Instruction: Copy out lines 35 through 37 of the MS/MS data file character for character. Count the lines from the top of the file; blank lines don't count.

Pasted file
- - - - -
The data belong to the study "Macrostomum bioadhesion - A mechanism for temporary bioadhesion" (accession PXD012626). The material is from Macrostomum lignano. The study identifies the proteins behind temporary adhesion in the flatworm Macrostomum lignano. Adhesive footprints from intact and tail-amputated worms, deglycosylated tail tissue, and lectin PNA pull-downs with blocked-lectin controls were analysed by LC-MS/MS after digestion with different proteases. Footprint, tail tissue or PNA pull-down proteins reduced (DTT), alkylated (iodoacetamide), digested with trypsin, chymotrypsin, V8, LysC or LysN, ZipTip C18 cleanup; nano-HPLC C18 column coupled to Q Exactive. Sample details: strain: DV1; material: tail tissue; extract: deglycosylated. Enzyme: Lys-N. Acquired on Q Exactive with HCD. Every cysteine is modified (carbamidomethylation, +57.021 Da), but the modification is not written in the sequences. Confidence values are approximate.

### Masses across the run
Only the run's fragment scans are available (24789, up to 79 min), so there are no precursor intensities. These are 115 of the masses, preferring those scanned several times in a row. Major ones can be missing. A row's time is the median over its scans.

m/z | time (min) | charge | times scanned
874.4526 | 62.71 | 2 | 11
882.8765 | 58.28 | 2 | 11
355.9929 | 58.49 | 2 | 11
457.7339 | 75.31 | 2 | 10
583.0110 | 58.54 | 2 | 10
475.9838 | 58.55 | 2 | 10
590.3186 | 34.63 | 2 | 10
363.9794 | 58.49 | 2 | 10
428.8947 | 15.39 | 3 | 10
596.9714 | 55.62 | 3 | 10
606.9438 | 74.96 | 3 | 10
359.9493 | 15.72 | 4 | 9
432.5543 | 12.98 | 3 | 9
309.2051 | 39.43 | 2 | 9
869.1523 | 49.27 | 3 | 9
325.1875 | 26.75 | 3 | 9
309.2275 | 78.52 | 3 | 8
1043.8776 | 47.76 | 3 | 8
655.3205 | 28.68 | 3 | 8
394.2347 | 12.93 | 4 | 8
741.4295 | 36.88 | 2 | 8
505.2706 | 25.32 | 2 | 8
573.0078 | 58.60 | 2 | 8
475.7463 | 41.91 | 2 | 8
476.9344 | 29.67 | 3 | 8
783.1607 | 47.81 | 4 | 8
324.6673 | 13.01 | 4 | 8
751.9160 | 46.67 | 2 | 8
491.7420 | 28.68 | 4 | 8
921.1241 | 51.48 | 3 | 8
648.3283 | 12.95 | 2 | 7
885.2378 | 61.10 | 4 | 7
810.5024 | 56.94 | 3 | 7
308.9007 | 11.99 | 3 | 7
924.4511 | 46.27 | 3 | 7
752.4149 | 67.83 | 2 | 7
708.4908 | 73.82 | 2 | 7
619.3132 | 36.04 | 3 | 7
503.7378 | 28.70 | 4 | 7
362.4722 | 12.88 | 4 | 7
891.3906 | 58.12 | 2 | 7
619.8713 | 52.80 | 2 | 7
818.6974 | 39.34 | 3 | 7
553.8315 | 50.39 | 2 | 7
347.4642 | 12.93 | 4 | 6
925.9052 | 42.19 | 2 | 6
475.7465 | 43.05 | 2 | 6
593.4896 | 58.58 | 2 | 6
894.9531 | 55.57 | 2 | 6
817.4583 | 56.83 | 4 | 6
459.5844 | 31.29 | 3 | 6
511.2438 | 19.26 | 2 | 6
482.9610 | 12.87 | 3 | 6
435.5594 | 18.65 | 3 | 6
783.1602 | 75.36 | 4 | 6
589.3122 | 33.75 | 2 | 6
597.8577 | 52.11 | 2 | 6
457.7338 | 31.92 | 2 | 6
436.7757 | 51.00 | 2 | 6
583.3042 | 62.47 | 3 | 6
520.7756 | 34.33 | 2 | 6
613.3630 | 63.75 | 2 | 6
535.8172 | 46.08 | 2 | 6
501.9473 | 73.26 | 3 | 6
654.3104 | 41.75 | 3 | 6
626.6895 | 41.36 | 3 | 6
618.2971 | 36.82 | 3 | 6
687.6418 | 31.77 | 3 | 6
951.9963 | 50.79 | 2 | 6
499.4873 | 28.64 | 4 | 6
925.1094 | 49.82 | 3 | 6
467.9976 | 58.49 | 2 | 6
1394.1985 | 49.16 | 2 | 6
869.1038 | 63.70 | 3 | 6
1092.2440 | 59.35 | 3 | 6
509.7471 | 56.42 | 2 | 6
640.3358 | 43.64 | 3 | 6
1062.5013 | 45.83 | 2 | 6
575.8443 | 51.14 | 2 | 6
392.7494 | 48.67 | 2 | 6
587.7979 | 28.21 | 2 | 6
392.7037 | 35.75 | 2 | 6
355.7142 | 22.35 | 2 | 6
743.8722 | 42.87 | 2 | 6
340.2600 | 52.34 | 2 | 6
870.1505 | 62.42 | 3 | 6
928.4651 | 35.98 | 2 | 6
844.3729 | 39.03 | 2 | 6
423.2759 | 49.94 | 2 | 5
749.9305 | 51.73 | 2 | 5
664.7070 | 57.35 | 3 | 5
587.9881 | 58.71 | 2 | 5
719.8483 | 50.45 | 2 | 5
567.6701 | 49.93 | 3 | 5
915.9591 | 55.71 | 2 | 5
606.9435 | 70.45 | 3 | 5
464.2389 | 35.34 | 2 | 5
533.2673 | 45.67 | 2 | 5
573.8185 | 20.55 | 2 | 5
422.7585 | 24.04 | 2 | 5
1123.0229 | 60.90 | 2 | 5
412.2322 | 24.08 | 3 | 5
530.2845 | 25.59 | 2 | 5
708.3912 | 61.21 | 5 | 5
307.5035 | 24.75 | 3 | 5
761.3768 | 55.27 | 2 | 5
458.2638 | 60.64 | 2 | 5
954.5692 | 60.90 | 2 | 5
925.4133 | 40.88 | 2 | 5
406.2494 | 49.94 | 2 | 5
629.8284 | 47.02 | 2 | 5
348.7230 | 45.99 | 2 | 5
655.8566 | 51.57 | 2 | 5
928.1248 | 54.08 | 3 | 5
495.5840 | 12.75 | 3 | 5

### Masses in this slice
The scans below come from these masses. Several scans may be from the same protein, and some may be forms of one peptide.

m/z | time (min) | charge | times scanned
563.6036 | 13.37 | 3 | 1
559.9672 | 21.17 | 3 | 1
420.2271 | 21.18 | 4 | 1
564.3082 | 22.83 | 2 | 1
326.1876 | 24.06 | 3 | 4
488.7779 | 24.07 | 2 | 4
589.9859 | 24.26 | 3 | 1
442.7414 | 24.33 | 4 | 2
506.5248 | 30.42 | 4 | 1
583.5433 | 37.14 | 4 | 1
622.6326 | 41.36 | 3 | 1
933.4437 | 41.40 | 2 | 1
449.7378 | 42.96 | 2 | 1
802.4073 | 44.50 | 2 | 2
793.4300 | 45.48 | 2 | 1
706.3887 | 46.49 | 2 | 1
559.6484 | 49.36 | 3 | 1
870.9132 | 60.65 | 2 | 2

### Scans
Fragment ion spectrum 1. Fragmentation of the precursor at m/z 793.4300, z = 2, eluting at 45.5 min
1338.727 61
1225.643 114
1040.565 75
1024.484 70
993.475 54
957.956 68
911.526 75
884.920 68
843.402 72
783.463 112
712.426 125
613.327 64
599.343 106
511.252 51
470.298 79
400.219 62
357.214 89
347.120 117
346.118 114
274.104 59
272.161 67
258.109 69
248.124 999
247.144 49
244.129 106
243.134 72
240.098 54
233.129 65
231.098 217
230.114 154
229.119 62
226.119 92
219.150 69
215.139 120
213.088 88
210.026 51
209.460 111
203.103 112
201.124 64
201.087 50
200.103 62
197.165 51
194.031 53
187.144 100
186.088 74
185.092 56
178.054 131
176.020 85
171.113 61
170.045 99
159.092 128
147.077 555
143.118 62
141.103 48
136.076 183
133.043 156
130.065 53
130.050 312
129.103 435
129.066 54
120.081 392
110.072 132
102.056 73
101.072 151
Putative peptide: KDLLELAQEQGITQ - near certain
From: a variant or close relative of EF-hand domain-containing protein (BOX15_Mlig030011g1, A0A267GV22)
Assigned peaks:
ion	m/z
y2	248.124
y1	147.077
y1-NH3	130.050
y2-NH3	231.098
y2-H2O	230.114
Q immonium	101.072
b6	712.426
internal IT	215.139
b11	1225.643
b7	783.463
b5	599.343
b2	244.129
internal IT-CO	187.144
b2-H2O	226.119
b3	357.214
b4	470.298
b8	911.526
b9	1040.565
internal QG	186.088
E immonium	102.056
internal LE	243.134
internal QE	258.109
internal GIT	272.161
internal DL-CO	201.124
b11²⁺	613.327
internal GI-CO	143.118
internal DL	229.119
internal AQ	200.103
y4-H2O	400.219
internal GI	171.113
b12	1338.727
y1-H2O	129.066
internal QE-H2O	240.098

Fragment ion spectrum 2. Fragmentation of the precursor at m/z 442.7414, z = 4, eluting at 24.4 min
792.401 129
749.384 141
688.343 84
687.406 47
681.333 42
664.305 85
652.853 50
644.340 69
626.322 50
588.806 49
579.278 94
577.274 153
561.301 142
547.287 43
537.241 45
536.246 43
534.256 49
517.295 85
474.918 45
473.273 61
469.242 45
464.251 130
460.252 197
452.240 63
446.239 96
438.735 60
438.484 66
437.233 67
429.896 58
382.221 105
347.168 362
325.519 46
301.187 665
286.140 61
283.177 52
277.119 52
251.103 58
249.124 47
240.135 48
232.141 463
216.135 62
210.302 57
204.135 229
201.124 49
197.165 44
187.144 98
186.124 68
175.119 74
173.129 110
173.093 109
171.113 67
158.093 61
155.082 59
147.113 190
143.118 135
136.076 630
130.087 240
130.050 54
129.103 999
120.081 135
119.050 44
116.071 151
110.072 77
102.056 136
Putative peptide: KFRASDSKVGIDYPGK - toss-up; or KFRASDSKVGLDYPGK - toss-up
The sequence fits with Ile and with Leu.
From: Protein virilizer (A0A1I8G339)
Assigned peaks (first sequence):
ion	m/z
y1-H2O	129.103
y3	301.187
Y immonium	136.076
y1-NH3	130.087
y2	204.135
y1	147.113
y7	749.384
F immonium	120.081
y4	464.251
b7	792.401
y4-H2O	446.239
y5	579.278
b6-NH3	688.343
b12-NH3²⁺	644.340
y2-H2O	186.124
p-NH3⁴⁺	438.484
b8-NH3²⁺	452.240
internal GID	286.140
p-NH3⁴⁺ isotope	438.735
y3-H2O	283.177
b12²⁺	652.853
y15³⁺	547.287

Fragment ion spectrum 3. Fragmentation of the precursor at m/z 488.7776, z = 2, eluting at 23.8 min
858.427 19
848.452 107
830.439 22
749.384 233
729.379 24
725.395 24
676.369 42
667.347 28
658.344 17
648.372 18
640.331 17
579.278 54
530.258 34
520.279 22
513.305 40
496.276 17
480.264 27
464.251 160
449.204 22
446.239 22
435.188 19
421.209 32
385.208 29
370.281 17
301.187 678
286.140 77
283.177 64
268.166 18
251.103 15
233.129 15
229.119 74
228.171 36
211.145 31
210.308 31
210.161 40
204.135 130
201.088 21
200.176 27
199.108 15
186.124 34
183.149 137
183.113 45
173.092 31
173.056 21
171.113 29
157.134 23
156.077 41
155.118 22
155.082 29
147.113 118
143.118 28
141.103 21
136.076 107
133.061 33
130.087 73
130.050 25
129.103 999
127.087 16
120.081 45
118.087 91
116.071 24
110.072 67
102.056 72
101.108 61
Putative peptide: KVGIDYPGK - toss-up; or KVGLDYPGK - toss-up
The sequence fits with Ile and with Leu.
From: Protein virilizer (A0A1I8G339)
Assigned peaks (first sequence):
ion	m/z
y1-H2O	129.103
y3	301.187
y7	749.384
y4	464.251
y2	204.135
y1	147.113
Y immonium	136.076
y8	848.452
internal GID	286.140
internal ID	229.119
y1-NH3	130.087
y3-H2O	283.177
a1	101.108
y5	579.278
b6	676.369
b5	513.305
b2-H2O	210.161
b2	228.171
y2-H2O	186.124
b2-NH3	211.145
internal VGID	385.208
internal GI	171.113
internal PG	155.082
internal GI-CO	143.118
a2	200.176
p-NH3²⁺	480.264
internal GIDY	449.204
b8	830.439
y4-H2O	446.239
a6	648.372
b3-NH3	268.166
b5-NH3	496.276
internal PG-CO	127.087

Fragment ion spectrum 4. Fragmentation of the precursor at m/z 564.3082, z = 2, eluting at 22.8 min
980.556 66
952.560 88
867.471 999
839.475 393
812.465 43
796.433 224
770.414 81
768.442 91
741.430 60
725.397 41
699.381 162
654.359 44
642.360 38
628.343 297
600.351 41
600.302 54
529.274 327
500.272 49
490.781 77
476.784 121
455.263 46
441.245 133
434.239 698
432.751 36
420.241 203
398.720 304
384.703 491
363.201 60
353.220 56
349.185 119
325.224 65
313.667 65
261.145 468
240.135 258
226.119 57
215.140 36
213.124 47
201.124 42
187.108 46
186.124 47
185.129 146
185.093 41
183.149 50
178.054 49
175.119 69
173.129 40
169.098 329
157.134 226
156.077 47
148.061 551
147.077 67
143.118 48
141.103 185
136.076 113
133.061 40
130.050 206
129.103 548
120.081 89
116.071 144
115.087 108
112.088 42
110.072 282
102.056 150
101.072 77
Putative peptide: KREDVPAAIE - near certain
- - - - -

648.3283 | 12.95 | 2 | 7
885.2378 | 61.10 | 4 | 7
810.5024 | 56.94 | 3 | 7